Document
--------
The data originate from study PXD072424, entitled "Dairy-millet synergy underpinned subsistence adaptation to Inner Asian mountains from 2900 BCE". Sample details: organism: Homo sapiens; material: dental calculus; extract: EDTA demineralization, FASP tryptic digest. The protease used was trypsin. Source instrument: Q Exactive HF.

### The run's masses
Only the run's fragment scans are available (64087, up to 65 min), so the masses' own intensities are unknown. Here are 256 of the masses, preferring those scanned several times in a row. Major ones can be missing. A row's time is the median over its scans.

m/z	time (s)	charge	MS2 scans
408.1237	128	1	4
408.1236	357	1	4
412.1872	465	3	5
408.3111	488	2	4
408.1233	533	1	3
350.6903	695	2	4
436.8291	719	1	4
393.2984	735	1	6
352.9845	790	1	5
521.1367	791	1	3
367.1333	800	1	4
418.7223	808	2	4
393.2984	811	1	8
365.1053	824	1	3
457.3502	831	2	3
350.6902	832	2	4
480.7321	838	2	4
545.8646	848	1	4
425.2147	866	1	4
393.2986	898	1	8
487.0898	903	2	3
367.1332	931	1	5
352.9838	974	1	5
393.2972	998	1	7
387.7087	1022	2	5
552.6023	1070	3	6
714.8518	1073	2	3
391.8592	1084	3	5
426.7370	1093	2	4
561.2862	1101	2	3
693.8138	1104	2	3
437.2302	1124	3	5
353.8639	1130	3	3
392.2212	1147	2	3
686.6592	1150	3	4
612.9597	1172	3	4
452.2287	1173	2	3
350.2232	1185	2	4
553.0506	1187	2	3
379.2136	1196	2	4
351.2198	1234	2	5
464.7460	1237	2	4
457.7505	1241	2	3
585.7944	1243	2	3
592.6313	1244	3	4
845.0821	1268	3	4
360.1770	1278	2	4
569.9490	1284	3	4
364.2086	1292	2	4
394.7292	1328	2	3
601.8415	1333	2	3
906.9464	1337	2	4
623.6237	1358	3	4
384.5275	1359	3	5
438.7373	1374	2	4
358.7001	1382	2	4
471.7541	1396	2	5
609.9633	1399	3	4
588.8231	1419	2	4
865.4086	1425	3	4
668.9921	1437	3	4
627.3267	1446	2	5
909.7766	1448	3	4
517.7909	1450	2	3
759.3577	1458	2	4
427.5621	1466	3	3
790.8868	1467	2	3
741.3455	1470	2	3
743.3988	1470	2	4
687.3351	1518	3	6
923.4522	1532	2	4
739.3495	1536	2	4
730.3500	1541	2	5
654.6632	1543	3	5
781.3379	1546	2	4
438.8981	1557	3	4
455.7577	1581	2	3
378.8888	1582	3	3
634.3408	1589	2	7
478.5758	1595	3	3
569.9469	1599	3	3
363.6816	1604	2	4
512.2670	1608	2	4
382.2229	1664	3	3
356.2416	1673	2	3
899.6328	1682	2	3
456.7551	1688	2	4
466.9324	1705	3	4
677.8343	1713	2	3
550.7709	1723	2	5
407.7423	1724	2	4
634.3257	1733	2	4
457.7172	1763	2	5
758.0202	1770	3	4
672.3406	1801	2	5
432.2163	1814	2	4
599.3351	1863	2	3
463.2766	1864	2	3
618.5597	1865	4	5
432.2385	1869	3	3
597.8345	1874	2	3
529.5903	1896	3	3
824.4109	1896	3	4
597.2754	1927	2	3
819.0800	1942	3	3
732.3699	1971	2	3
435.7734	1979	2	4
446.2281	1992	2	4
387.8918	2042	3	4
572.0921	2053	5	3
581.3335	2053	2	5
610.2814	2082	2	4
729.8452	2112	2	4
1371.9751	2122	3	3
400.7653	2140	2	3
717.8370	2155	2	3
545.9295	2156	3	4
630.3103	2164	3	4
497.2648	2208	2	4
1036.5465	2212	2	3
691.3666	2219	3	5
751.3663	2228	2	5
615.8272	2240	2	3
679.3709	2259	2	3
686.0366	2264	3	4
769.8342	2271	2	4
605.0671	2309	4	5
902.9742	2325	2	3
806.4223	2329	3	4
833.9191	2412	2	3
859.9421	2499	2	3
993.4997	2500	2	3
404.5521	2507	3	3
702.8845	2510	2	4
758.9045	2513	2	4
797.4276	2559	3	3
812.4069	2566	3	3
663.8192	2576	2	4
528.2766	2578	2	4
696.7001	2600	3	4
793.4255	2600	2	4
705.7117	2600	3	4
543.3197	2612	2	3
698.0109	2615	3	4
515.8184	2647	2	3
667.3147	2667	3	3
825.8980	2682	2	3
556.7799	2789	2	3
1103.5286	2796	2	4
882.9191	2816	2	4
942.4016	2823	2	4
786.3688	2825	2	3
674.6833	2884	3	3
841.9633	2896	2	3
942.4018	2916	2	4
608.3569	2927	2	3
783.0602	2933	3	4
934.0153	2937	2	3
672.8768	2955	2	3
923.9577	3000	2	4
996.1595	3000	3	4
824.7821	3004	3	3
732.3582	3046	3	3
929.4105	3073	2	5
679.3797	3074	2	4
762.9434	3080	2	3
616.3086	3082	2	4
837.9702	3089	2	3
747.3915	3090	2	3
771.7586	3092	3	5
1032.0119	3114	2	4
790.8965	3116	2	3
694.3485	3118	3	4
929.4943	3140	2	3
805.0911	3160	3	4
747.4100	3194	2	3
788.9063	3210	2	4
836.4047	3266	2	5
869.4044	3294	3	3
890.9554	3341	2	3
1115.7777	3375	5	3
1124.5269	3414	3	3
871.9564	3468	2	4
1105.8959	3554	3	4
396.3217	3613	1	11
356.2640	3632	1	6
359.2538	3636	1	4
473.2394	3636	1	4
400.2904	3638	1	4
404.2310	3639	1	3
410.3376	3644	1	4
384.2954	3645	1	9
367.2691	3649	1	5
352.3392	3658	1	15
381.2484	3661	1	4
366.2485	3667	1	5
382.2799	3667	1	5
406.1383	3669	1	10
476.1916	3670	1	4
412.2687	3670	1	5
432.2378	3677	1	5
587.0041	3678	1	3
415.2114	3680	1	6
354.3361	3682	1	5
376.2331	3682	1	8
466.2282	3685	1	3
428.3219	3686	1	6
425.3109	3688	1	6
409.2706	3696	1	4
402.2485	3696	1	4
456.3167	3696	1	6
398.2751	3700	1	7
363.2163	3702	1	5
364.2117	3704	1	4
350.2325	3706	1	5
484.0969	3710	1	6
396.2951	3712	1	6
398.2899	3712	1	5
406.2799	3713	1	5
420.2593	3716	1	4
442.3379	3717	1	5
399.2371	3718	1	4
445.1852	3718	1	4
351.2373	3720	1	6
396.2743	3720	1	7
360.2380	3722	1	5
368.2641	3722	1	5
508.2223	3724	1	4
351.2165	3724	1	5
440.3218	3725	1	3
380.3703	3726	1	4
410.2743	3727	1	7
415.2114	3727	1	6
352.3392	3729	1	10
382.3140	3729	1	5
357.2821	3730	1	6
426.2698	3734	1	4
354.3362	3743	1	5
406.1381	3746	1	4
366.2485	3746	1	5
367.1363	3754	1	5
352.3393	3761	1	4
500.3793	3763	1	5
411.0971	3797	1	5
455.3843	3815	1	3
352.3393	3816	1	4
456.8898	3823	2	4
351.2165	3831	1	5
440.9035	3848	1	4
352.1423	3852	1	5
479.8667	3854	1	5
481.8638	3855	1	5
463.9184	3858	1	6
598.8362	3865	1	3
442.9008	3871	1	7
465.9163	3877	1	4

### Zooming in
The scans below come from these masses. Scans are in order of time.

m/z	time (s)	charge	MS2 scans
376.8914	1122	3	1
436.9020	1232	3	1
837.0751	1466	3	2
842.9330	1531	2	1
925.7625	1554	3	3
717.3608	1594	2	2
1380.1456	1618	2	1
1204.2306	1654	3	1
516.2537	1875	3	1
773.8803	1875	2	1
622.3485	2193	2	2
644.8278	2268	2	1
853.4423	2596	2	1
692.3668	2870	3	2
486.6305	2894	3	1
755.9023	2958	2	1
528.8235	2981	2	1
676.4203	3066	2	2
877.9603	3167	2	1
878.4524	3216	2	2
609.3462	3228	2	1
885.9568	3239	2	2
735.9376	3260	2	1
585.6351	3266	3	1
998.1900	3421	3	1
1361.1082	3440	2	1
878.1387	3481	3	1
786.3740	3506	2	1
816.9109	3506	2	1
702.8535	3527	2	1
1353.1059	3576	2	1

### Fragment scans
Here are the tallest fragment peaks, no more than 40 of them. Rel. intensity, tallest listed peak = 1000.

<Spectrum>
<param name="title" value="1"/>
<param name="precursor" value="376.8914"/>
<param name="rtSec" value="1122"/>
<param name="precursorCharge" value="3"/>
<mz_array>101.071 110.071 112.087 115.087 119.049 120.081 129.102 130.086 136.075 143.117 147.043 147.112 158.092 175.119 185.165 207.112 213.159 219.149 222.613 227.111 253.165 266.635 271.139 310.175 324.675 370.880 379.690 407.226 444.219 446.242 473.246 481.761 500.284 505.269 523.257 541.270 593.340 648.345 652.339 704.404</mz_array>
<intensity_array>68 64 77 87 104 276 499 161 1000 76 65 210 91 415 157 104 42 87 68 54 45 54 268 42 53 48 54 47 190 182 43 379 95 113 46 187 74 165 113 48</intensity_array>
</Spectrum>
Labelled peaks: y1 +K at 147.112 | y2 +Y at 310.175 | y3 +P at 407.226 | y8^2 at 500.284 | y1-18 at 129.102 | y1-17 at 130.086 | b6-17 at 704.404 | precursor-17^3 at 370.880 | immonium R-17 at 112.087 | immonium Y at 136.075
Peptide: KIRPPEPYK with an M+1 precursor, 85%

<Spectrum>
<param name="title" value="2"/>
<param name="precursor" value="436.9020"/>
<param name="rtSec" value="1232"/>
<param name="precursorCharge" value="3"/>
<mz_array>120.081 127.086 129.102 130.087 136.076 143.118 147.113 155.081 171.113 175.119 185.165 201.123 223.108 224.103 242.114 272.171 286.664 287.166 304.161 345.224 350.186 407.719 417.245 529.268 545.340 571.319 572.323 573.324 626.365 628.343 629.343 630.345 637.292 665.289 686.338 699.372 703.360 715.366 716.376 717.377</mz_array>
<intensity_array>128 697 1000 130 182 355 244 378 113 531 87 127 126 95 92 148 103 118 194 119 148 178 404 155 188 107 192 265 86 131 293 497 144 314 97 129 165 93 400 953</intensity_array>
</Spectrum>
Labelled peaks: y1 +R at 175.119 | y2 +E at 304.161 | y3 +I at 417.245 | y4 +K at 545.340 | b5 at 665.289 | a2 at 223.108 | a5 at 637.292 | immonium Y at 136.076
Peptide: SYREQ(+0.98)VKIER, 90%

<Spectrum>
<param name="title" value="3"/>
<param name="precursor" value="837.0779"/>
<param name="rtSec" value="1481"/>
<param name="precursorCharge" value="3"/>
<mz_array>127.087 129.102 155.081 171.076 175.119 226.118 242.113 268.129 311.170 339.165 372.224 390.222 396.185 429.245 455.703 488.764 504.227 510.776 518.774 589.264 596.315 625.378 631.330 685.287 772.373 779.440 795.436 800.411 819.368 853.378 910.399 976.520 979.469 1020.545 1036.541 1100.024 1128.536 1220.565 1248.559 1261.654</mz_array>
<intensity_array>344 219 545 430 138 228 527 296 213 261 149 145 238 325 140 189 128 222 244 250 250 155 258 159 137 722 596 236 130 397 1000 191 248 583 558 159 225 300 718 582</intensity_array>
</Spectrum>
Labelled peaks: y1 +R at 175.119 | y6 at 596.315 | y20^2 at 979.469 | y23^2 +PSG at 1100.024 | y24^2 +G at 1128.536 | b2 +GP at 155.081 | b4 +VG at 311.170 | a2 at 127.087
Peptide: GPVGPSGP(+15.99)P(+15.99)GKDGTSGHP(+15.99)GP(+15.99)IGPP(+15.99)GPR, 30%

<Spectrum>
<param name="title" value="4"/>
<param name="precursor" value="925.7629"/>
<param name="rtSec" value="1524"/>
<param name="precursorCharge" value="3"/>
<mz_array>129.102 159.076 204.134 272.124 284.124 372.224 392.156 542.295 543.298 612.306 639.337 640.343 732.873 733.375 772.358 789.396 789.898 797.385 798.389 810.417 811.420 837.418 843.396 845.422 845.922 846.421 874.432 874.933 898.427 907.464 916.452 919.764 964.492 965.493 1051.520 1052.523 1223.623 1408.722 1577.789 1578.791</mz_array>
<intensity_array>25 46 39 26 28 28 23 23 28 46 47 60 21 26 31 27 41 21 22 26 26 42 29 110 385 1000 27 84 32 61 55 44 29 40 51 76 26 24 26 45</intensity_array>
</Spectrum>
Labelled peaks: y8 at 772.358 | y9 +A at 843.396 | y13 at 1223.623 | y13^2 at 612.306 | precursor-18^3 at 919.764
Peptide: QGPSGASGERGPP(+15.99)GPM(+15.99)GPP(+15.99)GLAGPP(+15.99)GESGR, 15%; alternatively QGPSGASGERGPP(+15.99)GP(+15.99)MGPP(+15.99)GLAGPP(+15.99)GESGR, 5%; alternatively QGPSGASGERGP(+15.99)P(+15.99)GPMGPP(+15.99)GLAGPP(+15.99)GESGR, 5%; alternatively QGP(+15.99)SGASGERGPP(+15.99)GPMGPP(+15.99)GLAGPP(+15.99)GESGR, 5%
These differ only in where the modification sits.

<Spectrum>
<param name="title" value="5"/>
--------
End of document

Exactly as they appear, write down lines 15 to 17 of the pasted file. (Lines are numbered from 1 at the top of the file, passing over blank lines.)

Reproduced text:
367.1333	800	1	4
418.7223	808	2	4
393.2984	811	1	8